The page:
Saudi, UAE stimulus packages are good first response to economic threats

Saudi, UAE stimulus packages are good first response to economic threats

Passengers enjoy a traditional boat ride near Dubai's Deira Souk. (AFP / GIUSEPPE CACACE)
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The financial authorities of the two largest economies in the Arabian Gulf — Saudi Arabia and the UAE — have taken commendably rapid action in a bid to head off the economic hit from the coronavirus outbreak.

Over the past few days, the Saudi Arabian Monetary Authority and the UAE Central Bank have announced stimulus packages worth a combined $40 billion to counter the economic damage that will inevitably follow from escalating levels of infection in the region and in the world.

Although it was not specifically part of either announcement, the two authorities must also have their eye on the economic fallout from the recent falls in the oil price. Those are bound to add to economic volatility in both countries, and have financial consequences — for individuals, companies and treasuries — that are rightly top of the central bankers’ priorities.

In Saudi Arabia, a SR50 billion package was aimed at small and medium enterprises (SMEs), to grant them temporary deferrals on bank payment and other forms of credit financing. The SME sector has been one of the main focuses of the Vision 2030 strategy that seeks to diversify the economy away from oil dependency.

SME’s are growing in their importance in the Kingdom, but are still in relative infancy and need that kind of protection.

Analysts regard them as essential to boost the non-oil areas of the economy. 

The banking and financial systems of Saudi Arabia and the UAE remain strong, and should be resilient enough to withstand the economic recession that now looks unstoppable.

Frank Kane

The UAE went a step further, with an AED50 billion package to provide zero-interest loans to banks, and a further AED50 billion worth of leeway in their capital requirements, which should enable the banks to be indulgent to retail and business customers who might face financial hardship in the next few months.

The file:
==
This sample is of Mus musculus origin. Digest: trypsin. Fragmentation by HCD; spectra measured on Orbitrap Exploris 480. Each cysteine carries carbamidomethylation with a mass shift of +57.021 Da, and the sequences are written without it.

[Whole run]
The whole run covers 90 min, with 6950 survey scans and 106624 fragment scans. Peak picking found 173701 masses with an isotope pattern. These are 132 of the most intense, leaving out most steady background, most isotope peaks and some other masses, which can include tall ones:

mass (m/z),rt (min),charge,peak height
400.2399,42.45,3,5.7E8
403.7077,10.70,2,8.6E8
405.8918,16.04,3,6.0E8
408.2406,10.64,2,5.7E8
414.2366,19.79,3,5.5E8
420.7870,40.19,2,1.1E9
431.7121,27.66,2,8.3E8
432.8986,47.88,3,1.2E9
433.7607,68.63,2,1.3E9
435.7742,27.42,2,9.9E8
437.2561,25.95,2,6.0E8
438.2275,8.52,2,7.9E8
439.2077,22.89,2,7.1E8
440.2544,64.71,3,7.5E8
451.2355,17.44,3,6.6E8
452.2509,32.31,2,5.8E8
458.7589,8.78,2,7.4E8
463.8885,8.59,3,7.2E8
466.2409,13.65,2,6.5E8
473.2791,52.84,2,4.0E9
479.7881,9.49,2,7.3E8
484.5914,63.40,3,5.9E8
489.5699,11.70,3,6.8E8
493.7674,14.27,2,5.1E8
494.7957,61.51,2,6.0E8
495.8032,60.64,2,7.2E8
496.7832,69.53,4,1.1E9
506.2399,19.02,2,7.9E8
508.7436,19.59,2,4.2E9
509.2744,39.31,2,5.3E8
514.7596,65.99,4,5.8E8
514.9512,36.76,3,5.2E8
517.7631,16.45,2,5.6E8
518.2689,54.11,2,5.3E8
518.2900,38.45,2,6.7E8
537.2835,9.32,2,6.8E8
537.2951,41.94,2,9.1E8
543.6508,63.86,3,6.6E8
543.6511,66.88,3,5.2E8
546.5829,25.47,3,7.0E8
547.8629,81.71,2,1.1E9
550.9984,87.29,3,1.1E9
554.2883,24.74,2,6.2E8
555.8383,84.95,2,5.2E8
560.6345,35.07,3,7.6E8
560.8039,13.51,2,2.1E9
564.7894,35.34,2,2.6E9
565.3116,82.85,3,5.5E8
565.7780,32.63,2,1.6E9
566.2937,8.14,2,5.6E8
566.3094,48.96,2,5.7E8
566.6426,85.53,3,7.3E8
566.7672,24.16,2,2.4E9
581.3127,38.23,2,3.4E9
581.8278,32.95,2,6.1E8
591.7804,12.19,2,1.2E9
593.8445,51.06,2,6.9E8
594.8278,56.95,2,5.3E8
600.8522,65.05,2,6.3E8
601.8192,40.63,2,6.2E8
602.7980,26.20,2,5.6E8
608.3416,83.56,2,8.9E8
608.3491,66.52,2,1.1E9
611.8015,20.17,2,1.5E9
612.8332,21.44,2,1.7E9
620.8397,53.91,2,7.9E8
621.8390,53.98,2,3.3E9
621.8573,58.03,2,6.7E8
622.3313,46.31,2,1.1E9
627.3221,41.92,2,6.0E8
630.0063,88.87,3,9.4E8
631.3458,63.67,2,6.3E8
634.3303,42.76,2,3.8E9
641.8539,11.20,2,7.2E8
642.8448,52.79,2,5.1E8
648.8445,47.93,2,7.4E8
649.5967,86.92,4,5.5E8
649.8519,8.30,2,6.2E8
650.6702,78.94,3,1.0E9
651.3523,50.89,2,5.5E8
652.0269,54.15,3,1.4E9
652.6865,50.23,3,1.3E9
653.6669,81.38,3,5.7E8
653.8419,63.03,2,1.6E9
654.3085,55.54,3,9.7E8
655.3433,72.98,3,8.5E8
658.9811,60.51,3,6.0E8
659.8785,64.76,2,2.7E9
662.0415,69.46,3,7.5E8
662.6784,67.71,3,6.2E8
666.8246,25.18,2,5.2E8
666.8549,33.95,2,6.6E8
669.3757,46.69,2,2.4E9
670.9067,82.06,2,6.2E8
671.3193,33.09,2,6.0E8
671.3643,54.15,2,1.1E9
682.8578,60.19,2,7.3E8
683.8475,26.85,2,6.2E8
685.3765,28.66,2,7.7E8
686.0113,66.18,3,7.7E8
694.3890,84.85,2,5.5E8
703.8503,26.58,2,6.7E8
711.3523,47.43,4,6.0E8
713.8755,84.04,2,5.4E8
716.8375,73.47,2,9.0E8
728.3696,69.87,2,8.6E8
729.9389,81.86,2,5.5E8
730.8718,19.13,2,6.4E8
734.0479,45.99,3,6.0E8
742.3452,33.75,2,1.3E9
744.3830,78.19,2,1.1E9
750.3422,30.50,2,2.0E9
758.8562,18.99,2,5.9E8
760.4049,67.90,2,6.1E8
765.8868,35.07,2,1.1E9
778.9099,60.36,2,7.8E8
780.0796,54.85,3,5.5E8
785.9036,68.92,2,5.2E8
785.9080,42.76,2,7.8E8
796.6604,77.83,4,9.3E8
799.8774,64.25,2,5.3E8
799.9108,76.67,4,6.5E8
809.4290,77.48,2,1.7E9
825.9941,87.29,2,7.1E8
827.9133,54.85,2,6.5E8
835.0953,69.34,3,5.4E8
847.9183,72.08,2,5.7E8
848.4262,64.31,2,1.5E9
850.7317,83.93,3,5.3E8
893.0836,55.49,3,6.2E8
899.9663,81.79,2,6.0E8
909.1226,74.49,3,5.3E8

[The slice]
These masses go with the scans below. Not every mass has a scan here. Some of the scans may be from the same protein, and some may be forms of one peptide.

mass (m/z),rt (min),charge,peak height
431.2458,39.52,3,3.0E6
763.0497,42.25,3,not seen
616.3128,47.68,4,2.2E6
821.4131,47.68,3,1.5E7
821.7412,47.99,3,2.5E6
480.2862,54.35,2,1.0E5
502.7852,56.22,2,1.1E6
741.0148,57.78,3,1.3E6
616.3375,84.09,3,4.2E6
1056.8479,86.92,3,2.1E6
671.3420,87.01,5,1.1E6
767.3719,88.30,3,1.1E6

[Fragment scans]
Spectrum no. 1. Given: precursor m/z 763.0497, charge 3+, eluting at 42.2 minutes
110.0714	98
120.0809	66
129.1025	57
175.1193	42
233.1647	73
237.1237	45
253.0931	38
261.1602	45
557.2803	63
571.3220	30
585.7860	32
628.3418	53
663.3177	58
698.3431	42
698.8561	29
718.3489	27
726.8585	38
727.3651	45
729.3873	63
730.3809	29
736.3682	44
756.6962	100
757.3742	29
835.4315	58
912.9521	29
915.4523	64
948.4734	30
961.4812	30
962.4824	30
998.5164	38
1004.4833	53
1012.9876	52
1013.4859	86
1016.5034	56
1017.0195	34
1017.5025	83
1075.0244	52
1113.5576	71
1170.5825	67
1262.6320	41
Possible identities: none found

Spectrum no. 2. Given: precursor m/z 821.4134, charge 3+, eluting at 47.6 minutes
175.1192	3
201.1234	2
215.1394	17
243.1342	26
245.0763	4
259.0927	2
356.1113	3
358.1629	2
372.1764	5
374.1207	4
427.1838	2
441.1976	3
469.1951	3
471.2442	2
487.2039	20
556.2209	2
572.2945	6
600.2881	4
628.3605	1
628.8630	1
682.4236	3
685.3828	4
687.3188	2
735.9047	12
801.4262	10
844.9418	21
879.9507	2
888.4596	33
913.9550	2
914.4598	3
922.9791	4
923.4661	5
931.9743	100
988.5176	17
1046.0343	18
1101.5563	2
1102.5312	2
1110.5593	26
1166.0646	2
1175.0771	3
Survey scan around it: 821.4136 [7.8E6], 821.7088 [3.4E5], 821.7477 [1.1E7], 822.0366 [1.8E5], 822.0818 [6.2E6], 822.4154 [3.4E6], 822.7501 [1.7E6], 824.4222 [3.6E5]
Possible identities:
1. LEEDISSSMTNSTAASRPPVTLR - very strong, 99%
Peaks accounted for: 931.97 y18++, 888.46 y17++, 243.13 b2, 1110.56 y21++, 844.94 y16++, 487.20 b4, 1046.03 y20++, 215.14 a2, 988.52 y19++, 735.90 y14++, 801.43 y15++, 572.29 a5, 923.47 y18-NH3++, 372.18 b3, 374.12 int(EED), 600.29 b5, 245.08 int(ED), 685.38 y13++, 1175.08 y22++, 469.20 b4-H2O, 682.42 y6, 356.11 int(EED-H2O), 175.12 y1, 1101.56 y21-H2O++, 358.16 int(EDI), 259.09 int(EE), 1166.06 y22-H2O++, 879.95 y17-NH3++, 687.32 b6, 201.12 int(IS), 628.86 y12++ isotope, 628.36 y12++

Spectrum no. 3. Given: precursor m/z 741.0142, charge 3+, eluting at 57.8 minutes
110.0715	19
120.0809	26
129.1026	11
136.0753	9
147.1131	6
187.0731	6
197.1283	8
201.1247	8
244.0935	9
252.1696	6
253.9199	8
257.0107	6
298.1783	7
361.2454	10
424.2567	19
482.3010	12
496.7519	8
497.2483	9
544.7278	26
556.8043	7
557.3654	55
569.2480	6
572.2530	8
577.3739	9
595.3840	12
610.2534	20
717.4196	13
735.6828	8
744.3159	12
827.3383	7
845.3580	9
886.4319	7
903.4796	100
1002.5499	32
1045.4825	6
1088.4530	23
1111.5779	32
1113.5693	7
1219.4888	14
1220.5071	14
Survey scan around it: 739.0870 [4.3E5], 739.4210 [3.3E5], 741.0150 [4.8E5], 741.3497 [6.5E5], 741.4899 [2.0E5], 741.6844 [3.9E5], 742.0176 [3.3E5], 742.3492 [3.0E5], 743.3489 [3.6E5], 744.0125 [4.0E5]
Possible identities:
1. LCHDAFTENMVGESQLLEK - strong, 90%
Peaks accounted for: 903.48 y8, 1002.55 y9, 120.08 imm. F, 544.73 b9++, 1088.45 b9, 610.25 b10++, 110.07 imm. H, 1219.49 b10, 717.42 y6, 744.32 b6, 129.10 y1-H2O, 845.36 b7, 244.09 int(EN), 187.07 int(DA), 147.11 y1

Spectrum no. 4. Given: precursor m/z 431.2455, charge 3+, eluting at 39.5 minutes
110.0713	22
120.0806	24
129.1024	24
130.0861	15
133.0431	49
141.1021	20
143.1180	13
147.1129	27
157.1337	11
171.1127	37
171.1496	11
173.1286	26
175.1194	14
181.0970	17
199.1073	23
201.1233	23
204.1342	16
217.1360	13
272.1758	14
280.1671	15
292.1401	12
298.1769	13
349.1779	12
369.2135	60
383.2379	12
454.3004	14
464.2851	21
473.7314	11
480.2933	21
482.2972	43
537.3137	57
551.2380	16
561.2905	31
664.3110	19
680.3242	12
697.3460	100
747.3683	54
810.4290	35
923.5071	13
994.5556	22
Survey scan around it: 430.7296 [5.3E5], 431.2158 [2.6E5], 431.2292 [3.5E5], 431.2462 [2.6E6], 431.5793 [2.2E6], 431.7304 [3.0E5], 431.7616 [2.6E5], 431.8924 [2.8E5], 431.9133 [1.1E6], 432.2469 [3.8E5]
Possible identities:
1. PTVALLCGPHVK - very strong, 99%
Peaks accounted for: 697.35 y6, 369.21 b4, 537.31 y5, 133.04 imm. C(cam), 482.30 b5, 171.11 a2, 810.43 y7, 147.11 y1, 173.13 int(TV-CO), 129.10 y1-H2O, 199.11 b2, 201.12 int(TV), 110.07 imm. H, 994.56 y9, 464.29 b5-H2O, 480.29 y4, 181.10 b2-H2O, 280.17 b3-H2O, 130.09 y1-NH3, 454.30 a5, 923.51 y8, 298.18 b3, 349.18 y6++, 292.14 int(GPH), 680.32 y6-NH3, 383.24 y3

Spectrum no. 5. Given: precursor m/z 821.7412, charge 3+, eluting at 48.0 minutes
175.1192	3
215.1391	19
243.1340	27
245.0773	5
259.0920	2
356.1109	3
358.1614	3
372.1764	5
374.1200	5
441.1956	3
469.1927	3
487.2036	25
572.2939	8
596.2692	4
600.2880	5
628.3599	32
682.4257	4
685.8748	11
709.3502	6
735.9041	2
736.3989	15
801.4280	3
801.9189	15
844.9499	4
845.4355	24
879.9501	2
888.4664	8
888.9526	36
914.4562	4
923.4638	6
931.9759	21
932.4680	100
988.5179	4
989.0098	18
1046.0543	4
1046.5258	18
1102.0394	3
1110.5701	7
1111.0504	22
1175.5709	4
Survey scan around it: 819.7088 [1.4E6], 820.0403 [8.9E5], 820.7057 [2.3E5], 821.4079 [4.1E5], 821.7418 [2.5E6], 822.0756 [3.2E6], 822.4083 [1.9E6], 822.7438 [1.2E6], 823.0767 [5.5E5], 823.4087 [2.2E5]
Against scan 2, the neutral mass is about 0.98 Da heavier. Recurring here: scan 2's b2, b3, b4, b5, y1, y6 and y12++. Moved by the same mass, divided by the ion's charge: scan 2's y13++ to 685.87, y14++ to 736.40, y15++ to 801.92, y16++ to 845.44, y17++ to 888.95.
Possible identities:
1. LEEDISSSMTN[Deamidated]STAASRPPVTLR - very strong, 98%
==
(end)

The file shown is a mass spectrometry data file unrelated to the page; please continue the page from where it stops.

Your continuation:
It is worth seeing the Gulf actions as part of a global reaction to the threat posed by coronavirus.

The Federal Reserve in the US, the European Central Bank and the People’s Bank of China have all taken similar steps to inject liquidity into their systems and ease borrowing conditions for companies whose business and financial lines have been disrupted in recent weeks.

Will those actions be enough to counter a threat that has been increasing by the day? Western markets seemed to give a positive response at the end of last week, with the main share indicators rising — after an admittedly horrible week of falls — when the packages were announced. We will be in a better position to judge when European and American markets open after the weekend.

In the Gulf, perhaps because of the additional problem of lower oil revenues and its effect on government spending, Sunday’s reaction was less conclusive. The Tadawul, the Abu Dhabi Securities Market Index, and the Dubai Financial Market were all down.

The Dubai benchmarks were hardest hit, down more than 3 percent, perhaps reflecting the emirate’s position as the leading tourism and travel hub in the region at a time when flights are being canceled, visitor numbers restricted and tourist attractions mothballed.

The UAE had previously announced an even bigger tranche of measures — fee and levy reductions, cuts in customs charges and utilities charges — to address the travel and retail sectors of the country.

But there is a difference between the economic fallout that seems inevitable from a shrinking global economy, and the financial repercussions as reflected in the money markets. The banking and financial systems of Saudi Arabia and the UAE remain strong, and should be resilient enough to withstand the economic recession that now looks unstoppable.

It seems certain that regional and global financial markets will have several stressful periods in the weeks ahead, and that further stimulus packages will be required to help them over those bad patches.

The need is for policymakers to be adaptable, and to keep resources in store to fight the inevitable fires that will break out in regional economies. The recent stimulus packages were a sign that the financial authorities are aware of the risks, and have the tools and skills at their disposal to keep heading them off.

•  Frank Kane is an award-winning business journalist based in Dubai.

 

 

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